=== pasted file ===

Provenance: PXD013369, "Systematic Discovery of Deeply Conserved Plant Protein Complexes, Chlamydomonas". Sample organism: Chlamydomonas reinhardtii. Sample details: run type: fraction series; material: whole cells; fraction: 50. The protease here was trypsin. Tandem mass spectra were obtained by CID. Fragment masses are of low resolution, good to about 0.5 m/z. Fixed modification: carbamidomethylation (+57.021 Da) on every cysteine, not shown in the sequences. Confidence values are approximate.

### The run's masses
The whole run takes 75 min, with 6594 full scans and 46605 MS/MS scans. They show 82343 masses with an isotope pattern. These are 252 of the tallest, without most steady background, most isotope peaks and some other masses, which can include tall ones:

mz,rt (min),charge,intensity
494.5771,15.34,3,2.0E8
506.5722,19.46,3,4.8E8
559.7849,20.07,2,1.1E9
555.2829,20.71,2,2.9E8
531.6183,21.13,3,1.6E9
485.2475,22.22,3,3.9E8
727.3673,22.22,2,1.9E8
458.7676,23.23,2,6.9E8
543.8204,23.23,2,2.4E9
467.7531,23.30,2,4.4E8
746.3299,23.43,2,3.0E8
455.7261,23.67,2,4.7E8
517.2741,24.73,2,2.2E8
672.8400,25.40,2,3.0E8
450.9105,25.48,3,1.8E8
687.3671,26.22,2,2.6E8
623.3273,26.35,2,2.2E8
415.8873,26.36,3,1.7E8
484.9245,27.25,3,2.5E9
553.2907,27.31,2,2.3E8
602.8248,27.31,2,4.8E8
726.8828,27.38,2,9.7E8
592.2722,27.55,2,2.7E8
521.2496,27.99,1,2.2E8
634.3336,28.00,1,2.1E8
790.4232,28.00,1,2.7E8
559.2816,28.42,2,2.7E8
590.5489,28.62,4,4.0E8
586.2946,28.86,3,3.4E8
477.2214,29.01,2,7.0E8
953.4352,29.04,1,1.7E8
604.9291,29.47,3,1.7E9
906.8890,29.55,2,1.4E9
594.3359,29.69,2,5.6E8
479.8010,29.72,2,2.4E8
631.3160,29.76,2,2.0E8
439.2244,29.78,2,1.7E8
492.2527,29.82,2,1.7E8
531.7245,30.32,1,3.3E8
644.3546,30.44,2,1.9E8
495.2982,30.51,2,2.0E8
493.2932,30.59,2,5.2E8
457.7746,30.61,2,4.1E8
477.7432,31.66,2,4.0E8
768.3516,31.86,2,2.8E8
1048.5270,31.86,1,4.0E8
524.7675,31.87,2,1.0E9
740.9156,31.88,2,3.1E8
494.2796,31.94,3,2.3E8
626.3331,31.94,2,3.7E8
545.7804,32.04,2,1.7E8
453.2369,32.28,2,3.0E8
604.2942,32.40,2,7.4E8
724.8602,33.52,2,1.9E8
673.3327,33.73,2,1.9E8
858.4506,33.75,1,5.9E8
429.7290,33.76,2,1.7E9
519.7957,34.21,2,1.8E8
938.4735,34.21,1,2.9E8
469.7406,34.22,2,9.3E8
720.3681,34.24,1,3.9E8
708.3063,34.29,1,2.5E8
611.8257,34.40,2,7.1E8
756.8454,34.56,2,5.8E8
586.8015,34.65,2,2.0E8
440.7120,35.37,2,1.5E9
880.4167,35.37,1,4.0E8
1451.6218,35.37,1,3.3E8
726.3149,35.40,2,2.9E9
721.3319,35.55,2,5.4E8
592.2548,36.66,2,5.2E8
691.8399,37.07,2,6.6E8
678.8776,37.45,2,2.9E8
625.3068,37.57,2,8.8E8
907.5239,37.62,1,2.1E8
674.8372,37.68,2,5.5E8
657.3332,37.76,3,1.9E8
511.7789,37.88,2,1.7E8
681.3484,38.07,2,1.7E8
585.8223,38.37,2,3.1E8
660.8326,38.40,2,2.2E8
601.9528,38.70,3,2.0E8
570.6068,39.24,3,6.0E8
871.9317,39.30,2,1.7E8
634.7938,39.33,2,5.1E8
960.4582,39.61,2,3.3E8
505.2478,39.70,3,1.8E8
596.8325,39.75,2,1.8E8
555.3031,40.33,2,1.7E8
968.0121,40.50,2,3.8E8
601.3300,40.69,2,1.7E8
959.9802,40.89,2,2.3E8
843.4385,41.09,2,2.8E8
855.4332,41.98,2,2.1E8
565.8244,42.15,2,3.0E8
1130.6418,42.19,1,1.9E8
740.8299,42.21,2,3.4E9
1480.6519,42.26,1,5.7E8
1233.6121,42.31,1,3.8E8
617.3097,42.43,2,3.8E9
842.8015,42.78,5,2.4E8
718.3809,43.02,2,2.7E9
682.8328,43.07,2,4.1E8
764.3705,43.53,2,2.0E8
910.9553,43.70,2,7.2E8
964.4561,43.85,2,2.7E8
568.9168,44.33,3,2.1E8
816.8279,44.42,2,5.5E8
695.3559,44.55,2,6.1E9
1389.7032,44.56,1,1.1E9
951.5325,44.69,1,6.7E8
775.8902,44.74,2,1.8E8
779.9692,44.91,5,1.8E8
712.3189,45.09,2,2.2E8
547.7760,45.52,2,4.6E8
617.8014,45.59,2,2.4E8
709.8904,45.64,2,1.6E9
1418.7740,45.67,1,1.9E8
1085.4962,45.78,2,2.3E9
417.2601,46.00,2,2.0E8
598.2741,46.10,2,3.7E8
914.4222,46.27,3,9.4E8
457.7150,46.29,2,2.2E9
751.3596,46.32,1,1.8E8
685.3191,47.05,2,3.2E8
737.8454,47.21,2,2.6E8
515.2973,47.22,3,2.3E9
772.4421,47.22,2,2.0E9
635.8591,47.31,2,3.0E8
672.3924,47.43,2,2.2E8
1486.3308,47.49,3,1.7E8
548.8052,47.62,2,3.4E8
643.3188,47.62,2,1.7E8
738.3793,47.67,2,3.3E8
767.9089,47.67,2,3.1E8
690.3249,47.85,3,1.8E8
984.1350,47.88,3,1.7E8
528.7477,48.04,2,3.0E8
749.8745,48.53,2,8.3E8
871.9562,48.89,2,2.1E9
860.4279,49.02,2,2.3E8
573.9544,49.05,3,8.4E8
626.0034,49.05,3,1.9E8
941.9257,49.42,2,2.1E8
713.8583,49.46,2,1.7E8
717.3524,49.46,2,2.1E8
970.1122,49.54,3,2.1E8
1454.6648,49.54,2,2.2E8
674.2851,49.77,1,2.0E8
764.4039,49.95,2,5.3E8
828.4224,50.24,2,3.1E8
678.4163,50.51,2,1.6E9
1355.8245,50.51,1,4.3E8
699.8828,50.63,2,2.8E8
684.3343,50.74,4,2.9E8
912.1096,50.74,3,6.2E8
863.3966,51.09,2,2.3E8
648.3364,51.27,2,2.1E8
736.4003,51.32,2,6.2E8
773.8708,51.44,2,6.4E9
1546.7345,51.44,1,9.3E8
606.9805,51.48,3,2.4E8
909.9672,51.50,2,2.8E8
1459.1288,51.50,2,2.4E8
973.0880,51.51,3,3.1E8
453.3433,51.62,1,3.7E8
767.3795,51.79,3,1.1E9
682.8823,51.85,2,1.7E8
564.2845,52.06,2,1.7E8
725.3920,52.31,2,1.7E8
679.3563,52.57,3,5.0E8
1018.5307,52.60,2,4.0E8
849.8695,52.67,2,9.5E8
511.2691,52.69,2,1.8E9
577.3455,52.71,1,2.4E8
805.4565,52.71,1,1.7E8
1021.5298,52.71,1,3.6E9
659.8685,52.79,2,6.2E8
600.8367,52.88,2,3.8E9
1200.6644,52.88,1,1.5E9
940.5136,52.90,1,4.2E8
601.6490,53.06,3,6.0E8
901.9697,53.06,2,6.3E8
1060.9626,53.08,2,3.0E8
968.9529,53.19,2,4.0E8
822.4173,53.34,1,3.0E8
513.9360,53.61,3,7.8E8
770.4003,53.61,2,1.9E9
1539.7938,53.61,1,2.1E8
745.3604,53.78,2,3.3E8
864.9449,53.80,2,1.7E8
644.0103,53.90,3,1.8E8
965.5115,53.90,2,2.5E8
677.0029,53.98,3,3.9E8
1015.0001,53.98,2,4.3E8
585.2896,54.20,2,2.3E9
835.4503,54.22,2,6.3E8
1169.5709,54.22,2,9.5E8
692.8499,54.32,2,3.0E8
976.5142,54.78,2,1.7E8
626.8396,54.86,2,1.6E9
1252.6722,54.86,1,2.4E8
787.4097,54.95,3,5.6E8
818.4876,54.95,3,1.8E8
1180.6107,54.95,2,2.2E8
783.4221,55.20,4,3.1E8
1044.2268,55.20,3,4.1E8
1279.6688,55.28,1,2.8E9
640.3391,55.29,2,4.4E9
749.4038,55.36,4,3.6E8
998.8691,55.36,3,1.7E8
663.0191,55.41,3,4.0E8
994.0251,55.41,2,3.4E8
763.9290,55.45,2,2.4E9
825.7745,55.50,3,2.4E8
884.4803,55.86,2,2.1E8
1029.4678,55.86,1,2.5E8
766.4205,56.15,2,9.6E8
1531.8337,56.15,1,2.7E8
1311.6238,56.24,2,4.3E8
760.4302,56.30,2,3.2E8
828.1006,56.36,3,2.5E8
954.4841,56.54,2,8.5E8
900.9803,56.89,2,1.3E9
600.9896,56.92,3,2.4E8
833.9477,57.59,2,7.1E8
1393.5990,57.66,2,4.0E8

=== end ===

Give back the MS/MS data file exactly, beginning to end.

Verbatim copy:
Provenance: PXD013369, "Systematic Discovery of Deeply Conserved Plant Protein Complexes, Chlamydomonas". Sample organism: Chlamydomonas reinhardtii. Sample details: run type: fraction series; material: whole cells; fraction: 50. The protease here was trypsin. Tandem mass spectra were obtained by CID. Fragment masses are of low resolution, good to about 0.5 m/z. Fixed modification: carbamidomethylation (+57.021 Da) on every cysteine, not shown in the sequences. Confidence values are approximate.

### The run's masses
The whole run takes 75 min, with 6594 full scans and 46605 MS/MS scans. They show 82343 masses with an isotope pattern. These are 252 of the tallest, without most steady background, most isotope peaks and some other masses, which can include tall ones:

mz,rt (min),charge,intensity
494.5771,15.34,3,2.0E8
506.5722,19.46,3,4.8E8
559.7849,20.07,2,1.1E9
555.2829,20.71,2,2.9E8
531.6183,21.13,3,1.6E9
485.2475,22.22,3,3.9E8
727.3673,22.22,2,1.9E8
458.7676,23.23,2,6.9E8
543.8204,23.23,2,2.4E9
467.7531,23.30,2,4.4E8
746.3299,23.43,2,3.0E8
455.7261,23.67,2,4.7E8
517.2741,24.73,2,2.2E8
672.8400,25.40,2,3.0E8
450.9105,25.48,3,1.8E8
687.3671,26.22,2,2.6E8
623.3273,26.35,2,2.2E8
415.8873,26.36,3,1.7E8
484.9245,27.25,3,2.5E9
553.2907,27.31,2,2.3E8
602.8248,27.31,2,4.8E8
726.8828,27.38,2,9.7E8
592.2722,27.55,2,2.7E8
521.2496,27.99,1,2.2E8
634.3336,28.00,1,2.1E8
790.4232,28.00,1,2.7E8
559.2816,28.42,2,2.7E8
590.5489,28.62,4,4.0E8
586.2946,28.86,3,3.4E8
477.2214,29.01,2,7.0E8
953.4352,29.04,1,1.7E8
604.9291,29.47,3,1.7E9
906.8890,29.55,2,1.4E9
594.3359,29.69,2,5.6E8
479.8010,29.72,2,2.4E8
631.3160,29.76,2,2.0E8
439.2244,29.78,2,1.7E8
492.2527,29.82,2,1.7E8
531.7245,30.32,1,3.3E8
644.3546,30.44,2,1.9E8
495.2982,30.51,2,2.0E8
493.2932,30.59,2,5.2E8
457.7746,30.61,2,4.1E8
477.7432,31.66,2,4.0E8
768.3516,31.86,2,2.8E8
1048.5270,31.86,1,4.0E8
524.7675,31.87,2,1.0E9
740.9156,31.88,2,3.1E8
494.2796,31.94,3,2.3E8
626.3331,31.94,2,3.7E8
545.7804,32.04,2,1.7E8
453.2369,32.28,2,3.0E8
604.2942,32.40,2,7.4E8
724.8602,33.52,2,1.9E8
673.3327,33.73,2,1.9E8
858.4506,33.75,1,5.9E8
429.7290,33.76,2,1.7E9
519.7957,34.21,2,1.8E8
938.4735,34.21,1,2.9E8
469.7406,34.22,2,9.3E8
720.3681,34.24,1,3.9E8
708.3063,34.29,1,2.5E8
611.8257,34.40,2,7.1E8
756.8454,34.56,2,5.8E8
586.8015,34.65,2,2.0E8
440.7120,35.37,2,1.5E9
880.4167,35.37,1,4.0E8
1451.6218,35.37,1,3.3E8
726.3149,35.40,2,2.9E9
721.3319,35.55,2,5.4E8
592.2548,36.66,2,5.2E8
691.8399,37.07,2,6.6E8
678.8776,37.45,2,2.9E8
625.3068,37.57,2,8.8E8
907.5239,37.62,1,2.1E8
674.8372,37.68,2,5.5E8
657.3332,37.76,3,1.9E8
511.7789,37.88,2,1.7E8
681.3484,38.07,2,1.7E8
585.8223,38.37,2,3.1E8
660.8326,38.40,2,2.2E8
601.9528,38.70,3,2.0E8
570.6068,39.24,3,6.0E8
871.9317,39.30,2,1.7E8
634.7938,39.33,2,5.1E8
960.4582,39.61,2,3.3E8
505.2478,39.70,3,1.8E8
596.8325,39.75,2,1.8E8
555.3031,40.33,2,1.7E8
968.0121,40.50,2,3.8E8
601.3300,40.69,2,1.7E8
959.9802,40.89,2,2.3E8
843.4385,41.09,2,2.8E8
855.4332,41.98,2,2.1E8
565.8244,42.15,2,3.0E8
1130.6418,42.19,1,1.9E8
740.8299,42.21,2,3.4E9
1480.6519,42.26,1,5.7E8
1233.6121,42.31,1,3.8E8
617.3097,42.43,2,3.8E9
842.8015,42.78,5,2.4E8
718.3809,43.02,2,2.7E9
682.8328,43.07,2,4.1E8
764.3705,43.53,2,2.0E8
910.9553,43.70,2,7.2E8
964.4561,43.85,2,2.7E8
568.9168,44.33,3,2.1E8
816.8279,44.42,2,5.5E8
695.3559,44.55,2,6.1E9
1389.7032,44.56,1,1.1E9
951.5325,44.69,1,6.7E8
775.8902,44.74,2,1.8E8
779.9692,44.91,5,1.8E8
712.3189,45.09,2,2.2E8
547.7760,45.52,2,4.6E8
617.8014,45.59,2,2.4E8
709.8904,45.64,2,1.6E9
1418.7740,45.67,1,1.9E8
1085.4962,45.78,2,2.3E9
417.2601,46.00,2,2.0E8
598.2741,46.10,2,3.7E8
914.4222,46.27,3,9.4E8
457.7150,46.29,2,2.2E9
751.3596,46.32,1,1.8E8
685.3191,47.05,2,3.2E8
737.8454,47.21,2,2.6E8
515.2973,47.22,3,2.3E9
772.4421,47.22,2,2.0E9
635.8591,47.31,2,3.0E8
672.3924,47.43,2,2.2E8
1486.3308,47.49,3,1.7E8
548.8052,47.62,2,3.4E8
643.3188,47.62,2,1.7E8
738.3793,47.67,2,3.3E8
767.9089,47.67,2,3.1E8
690.3249,47.85,3,1.8E8
984.1350,47.88,3,1.7E8
528.7477,48.04,2,3.0E8
749.8745,48.53,2,8.3E8
871.9562,48.89,2,2.1E9
860.4279,49.02,2,2.3E8
573.9544,49.05,3,8.4E8
626.0034,49.05,3,1.9E8
941.9257,49.42,2,2.1E8
713.8583,49.46,2,1.7E8
717.3524,49.46,2,2.1E8
970.1122,49.54,3,2.1E8
1454.6648,49.54,2,2.2E8
674.2851,49.77,1,2.0E8
764.4039,49.95,2,5.3E8
828.4224,50.24,2,3.1E8
678.4163,50.51,2,1.6E9
1355.8245,50.51,1,4.3E8
699.8828,50.63,2,2.8E8
684.3343,50.74,4,2.9E8
912.1096,50.74,3,6.2E8
863.3966,51.09,2,2.3E8
648.3364,51.27,2,2.1E8
736.4003,51.32,2,6.2E8
773.8708,51.44,2,6.4E9
1546.7345,51.44,1,9.3E8
606.9805,51.48,3,2.4E8
909.9672,51.50,2,2.8E8
1459.1288,51.50,2,2.4E8
973.0880,51.51,3,3.1E8
453.3433,51.62,1,3.7E8
767.3795,51.79,3,1.1E9
682.8823,51.85,2,1.7E8
564.2845,52.06,2,1.7E8
725.3920,52.31,2,1.7E8
679.3563,52.57,3,5.0E8
1018.5307,52.60,2,4.0E8
849.8695,52.67,2,9.5E8
511.2691,52.69,2,1.8E9
577.3455,52.71,1,2.4E8
805.4565,52.71,1,1.7E8
1021.5298,52.71,1,3.6E9
659.8685,52.79,2,6.2E8
600.8367,52.88,2,3.8E9
1200.6644,52.88,1,1.5E9
940.5136,52.90,1,4.2E8
601.6490,53.06,3,6.0E8
901.9697,53.06,2,6.3E8
1060.9626,53.08,2,3.0E8
968.9529,53.19,2,4.0E8
822.4173,53.34,1,3.0E8
513.9360,53.61,3,7.8E8
770.4003,53.61,2,1.9E9
1539.7938,53.61,1,2.1E8
745.3604,53.78,2,3.3E8
864.9449,53.80,2,1.7E8
644.0103,53.90,3,1.8E8
965.5115,53.90,2,2.5E8
677.0029,53.98,3,3.9E8
1015.0001,53.98,2,4.3E8
585.2896,54.20,2,2.3E9
835.4503,54.22,2,6.3E8
1169.5709,54.22,2,9.5E8
692.8499,54.32,2,3.0E8
976.5142,54.78,2,1.7E8
626.8396,54.86,2,1.6E9
1252.6722,54.86,1,2.4E8
787.4097,54.95,3,5.6E8
818.4876,54.95,3,1.8E8
1180.6107,54.95,2,2.2E8
783.4221,55.20,4,3.1E8
1044.2268,55.20,3,4.1E8
1279.6688,55.28,1,2.8E9
640.3391,55.29,2,4.4E9
749.4038,55.36,4,3.6E8
998.8691,55.36,3,1.7E8
663.0191,55.41,3,4.0E8
994.0251,55.41,2,3.4E8
763.9290,55.45,2,2.4E9
825.7745,55.50,3,2.4E8
884.4803,55.86,2,2.1E8
1029.4678,55.86,1,2.5E8
766.4205,56.15,2,9.6E8
1531.8337,56.15,1,2.7E8
1311.6238,56.24,2,4.3E8
760.4302,56.30,2,3.2E8
828.1006,56.36,3,2.5E8
954.4841,56.54,2,8.5E8
900.9803,56.89,2,1.3E9
600.9896,56.92,3,2.4E8
833.9477,57.59,2,7.1E8
1393.5990,57.66,2,4.0E8